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Filed under Natural dyeing, Sewing

Leafy patchwork

The leafy log cabin workshop went ahead recently, and it was a lovely day of stitching, dyeing, company and cake. So much cake!  I took one photo near the start…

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And one photo of a silk bag at the end.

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Evidently, I didn’t take any in between!  I dyed a lot of fabric in advance of this workshop, so I’ve had a lot of fun with it already.  I had a surprise success in getting green from maple leaves. Kangaroo Paw prints was another happy surprise outcome. And I have what are sure to be the first of many more leafy log cabin blocks.  It was great fun watching what other people made with some of the fabric I’d dyed (and in some cases, fabric they had dyed), and their own big imaginations. I was very struck by how many others expressed what I often feel: reluctance to use beautiful materials.  Wanting to start with whatever is leftover or unwanted.  Patchwork is a bit of a happy place for people who have this orientation toward using things up, I think.

And as well as the pleasure of spending time with lovely women, sewing and sharing and exploring, I had the pleasure of Susan’s home and hospitality, and since we spent the night before the workshop nearby, the joy of Aldinga beach at sunset too.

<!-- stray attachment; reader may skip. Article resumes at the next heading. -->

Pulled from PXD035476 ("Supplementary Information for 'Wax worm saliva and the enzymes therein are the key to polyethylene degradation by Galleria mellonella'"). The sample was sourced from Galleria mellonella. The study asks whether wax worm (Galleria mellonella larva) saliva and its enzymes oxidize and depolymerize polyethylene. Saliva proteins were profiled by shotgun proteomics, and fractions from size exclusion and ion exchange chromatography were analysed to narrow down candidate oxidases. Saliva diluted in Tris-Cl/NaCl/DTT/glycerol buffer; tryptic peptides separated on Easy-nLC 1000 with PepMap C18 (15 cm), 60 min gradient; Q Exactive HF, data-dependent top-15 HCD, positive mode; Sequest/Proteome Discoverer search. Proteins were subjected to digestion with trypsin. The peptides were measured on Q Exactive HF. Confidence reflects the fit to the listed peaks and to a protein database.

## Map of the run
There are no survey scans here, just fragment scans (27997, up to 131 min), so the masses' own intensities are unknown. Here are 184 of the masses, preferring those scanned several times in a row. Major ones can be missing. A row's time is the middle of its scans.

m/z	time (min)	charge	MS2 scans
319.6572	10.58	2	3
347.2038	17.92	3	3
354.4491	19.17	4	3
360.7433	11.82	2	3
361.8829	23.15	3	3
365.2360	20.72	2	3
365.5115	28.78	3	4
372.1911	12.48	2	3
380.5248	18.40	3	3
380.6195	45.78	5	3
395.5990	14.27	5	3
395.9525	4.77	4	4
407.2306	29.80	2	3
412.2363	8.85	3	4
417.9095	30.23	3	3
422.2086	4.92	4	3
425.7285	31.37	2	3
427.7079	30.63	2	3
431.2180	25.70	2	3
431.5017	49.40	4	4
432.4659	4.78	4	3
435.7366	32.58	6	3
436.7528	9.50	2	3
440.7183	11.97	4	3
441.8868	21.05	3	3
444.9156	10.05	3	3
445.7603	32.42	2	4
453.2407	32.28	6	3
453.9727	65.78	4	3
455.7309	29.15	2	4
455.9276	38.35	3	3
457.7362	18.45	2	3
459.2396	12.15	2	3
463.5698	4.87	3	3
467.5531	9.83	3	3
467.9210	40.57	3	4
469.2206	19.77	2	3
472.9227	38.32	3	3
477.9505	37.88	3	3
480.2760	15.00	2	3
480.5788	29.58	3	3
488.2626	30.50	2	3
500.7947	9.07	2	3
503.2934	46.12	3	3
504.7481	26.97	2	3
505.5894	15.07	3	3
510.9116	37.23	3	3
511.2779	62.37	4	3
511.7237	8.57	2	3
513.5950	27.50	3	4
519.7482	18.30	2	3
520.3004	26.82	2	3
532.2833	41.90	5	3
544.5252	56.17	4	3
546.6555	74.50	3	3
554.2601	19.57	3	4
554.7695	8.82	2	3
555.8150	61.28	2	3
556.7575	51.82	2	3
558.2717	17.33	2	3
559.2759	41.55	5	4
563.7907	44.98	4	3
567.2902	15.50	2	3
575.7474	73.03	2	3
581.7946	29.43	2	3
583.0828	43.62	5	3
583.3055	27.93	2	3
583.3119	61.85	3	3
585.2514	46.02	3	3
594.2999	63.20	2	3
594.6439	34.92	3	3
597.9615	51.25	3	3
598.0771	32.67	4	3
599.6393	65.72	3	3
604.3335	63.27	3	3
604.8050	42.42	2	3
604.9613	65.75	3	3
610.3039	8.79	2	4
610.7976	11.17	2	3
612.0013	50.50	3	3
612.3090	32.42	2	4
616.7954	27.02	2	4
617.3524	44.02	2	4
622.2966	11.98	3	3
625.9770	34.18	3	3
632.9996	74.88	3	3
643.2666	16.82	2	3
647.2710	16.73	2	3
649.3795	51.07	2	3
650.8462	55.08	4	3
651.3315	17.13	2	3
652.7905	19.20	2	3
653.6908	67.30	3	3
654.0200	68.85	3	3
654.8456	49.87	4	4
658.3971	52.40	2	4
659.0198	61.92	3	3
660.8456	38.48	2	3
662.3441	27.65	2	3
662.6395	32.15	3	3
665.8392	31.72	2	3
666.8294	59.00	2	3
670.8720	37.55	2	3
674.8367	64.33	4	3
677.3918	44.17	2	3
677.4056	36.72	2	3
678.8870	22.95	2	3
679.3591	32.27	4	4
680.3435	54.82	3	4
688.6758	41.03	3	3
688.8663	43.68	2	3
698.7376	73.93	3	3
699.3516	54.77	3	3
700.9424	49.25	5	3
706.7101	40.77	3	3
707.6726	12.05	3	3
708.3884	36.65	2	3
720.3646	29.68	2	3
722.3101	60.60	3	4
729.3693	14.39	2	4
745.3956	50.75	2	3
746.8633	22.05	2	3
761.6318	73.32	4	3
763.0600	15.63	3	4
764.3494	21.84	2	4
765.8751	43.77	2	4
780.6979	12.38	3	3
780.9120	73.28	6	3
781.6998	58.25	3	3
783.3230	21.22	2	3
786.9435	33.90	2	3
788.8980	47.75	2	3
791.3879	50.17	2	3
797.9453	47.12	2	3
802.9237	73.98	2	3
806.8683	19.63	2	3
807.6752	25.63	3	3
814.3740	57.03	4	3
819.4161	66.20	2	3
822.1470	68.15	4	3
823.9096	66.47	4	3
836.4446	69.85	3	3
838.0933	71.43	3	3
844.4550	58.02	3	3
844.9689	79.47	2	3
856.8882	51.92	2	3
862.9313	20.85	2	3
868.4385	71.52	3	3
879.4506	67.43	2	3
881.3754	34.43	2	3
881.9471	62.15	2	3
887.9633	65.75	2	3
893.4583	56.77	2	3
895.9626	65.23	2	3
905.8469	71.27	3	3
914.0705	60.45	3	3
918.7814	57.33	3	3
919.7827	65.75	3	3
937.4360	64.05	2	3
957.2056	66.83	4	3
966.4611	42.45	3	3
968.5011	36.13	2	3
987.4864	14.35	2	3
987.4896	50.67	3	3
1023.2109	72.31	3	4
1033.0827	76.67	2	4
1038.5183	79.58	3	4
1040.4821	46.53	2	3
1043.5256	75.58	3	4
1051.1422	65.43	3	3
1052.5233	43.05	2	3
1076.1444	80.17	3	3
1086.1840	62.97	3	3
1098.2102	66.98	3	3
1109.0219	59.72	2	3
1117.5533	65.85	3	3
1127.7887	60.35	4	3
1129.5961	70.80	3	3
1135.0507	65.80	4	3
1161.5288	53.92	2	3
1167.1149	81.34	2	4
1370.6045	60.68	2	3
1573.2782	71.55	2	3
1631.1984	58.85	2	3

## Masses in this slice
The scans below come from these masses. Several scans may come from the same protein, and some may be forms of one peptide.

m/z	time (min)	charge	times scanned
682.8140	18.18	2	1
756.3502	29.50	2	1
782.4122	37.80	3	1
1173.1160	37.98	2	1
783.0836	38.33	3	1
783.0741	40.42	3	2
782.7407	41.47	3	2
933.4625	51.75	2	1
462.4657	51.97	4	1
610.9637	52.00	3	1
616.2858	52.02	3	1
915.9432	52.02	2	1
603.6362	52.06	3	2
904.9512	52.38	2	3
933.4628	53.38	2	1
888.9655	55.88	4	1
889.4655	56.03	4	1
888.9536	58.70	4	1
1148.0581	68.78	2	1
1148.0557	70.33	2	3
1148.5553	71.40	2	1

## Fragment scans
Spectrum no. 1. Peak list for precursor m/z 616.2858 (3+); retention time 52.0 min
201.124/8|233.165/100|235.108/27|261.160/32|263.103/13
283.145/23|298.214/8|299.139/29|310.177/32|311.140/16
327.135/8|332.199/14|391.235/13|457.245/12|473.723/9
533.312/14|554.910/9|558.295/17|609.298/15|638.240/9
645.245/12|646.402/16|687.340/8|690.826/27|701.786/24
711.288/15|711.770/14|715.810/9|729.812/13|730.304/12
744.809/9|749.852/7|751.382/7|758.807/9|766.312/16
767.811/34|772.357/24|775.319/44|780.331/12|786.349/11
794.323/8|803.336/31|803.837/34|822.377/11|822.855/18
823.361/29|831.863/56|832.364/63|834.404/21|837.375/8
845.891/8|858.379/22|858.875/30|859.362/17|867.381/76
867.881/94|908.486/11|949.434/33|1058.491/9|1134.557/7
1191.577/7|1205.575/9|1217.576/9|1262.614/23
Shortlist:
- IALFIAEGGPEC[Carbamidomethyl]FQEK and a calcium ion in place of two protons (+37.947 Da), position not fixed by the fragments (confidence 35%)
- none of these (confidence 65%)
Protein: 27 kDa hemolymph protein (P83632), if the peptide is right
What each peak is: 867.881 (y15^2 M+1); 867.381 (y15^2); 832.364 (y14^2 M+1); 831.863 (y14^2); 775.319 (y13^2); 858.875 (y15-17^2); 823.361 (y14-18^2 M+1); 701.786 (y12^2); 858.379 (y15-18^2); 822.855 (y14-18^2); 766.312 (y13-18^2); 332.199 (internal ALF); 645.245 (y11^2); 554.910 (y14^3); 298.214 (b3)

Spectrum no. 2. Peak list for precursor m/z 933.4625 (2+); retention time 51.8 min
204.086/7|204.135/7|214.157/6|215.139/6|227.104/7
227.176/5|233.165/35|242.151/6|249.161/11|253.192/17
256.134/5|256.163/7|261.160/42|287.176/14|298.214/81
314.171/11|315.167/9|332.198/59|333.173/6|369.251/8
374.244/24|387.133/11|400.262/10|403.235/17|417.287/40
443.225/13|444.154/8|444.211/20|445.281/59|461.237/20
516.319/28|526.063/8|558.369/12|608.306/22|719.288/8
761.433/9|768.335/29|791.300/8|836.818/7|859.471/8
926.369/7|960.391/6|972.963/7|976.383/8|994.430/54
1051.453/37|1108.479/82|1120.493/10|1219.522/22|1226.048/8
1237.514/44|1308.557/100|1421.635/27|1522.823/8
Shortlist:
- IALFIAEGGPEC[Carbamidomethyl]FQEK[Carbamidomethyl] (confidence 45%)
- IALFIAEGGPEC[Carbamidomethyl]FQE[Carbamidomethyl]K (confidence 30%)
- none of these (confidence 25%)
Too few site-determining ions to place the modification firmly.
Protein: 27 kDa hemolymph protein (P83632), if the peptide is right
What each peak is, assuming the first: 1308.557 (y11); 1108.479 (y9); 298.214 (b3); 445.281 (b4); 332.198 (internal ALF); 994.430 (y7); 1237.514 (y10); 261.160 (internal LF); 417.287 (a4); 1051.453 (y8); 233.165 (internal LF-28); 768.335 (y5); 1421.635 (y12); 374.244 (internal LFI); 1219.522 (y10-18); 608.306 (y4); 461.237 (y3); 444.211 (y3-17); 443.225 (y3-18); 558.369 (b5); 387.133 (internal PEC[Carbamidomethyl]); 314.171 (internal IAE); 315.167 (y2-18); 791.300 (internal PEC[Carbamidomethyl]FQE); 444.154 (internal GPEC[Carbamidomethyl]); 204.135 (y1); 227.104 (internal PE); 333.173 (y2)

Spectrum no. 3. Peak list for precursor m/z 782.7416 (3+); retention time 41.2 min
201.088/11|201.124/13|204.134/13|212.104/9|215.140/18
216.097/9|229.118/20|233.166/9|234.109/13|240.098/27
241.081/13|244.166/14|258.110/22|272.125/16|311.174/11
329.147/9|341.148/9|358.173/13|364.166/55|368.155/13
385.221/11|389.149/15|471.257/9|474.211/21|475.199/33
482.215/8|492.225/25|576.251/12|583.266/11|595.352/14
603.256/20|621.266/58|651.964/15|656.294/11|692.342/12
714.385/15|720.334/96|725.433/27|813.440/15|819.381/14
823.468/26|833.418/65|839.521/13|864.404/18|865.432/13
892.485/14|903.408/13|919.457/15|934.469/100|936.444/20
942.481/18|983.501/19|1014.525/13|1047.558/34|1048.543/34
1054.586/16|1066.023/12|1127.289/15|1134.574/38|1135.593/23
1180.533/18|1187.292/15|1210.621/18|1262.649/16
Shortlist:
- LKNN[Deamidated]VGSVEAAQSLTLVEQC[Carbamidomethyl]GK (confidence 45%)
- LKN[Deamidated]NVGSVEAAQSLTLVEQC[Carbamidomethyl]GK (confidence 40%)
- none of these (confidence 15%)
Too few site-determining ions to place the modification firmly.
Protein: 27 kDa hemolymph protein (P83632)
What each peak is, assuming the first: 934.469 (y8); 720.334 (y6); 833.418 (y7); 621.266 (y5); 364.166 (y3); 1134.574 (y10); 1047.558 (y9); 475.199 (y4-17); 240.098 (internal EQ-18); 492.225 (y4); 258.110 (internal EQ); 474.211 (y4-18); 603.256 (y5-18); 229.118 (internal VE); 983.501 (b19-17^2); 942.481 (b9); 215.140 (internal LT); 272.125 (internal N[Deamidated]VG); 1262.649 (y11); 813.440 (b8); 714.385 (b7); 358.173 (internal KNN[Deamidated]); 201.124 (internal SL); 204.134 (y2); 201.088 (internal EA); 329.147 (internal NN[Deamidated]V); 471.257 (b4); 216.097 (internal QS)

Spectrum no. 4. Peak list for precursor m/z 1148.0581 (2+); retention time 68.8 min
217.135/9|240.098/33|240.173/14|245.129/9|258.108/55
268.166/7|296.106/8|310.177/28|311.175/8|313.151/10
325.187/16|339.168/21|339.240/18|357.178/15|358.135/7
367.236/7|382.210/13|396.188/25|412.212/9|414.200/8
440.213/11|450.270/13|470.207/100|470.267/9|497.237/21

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Filed under Leaf prints, Natural dyeing

Spring guerilla gardening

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The guerilla gardening is going on–with seeds sprouting and plants that have grown slowly through the cold months or those which were propagated from cuttings in autumn going into the ground as I am able.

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Bladder saltbush (atriplex versicaria) in the foreground–I have been gradually creating some drifts of silver foliaged plants in this spot, as well as the ruby saltbush (enchylaena tomentosa) you can see growing in the background.  There is a place here where people walk through the bed and not along the concrete paths, and I’d like more vegetation, while there is plenty of concrete already. I am hoping eventually to crowd out the path people and dogs are using through the bed at the moment, so that one day it will cease to seem the obvious pathway.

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Some of my seedling eucalypts finally went into the ground!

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Pigface (carprobrotus edulis) is a winner even in very dry places.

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I’ve had to laugh abut how I’m spreading some of the plants in our garden into the neighbourhood.  This bladder saltbush went in at least 6 months ago.  I don’t think there is any risk of violas becoming a serious weed around here however!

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And here’s a task for the weekend–entire branches ripped and cut from nearby trees and dumped on top of other plants.  I don’t know why or or by whom, but I think I might just remove these myself (and plant a more prolific understorey so that this does not appeal as a place to dump things).  On the up side, every time I plant here now, there is so much soil compared to even a year ago.  Things are moving in a positive direction!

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Filed under Neighbourhood pleasures

Shawl dyeing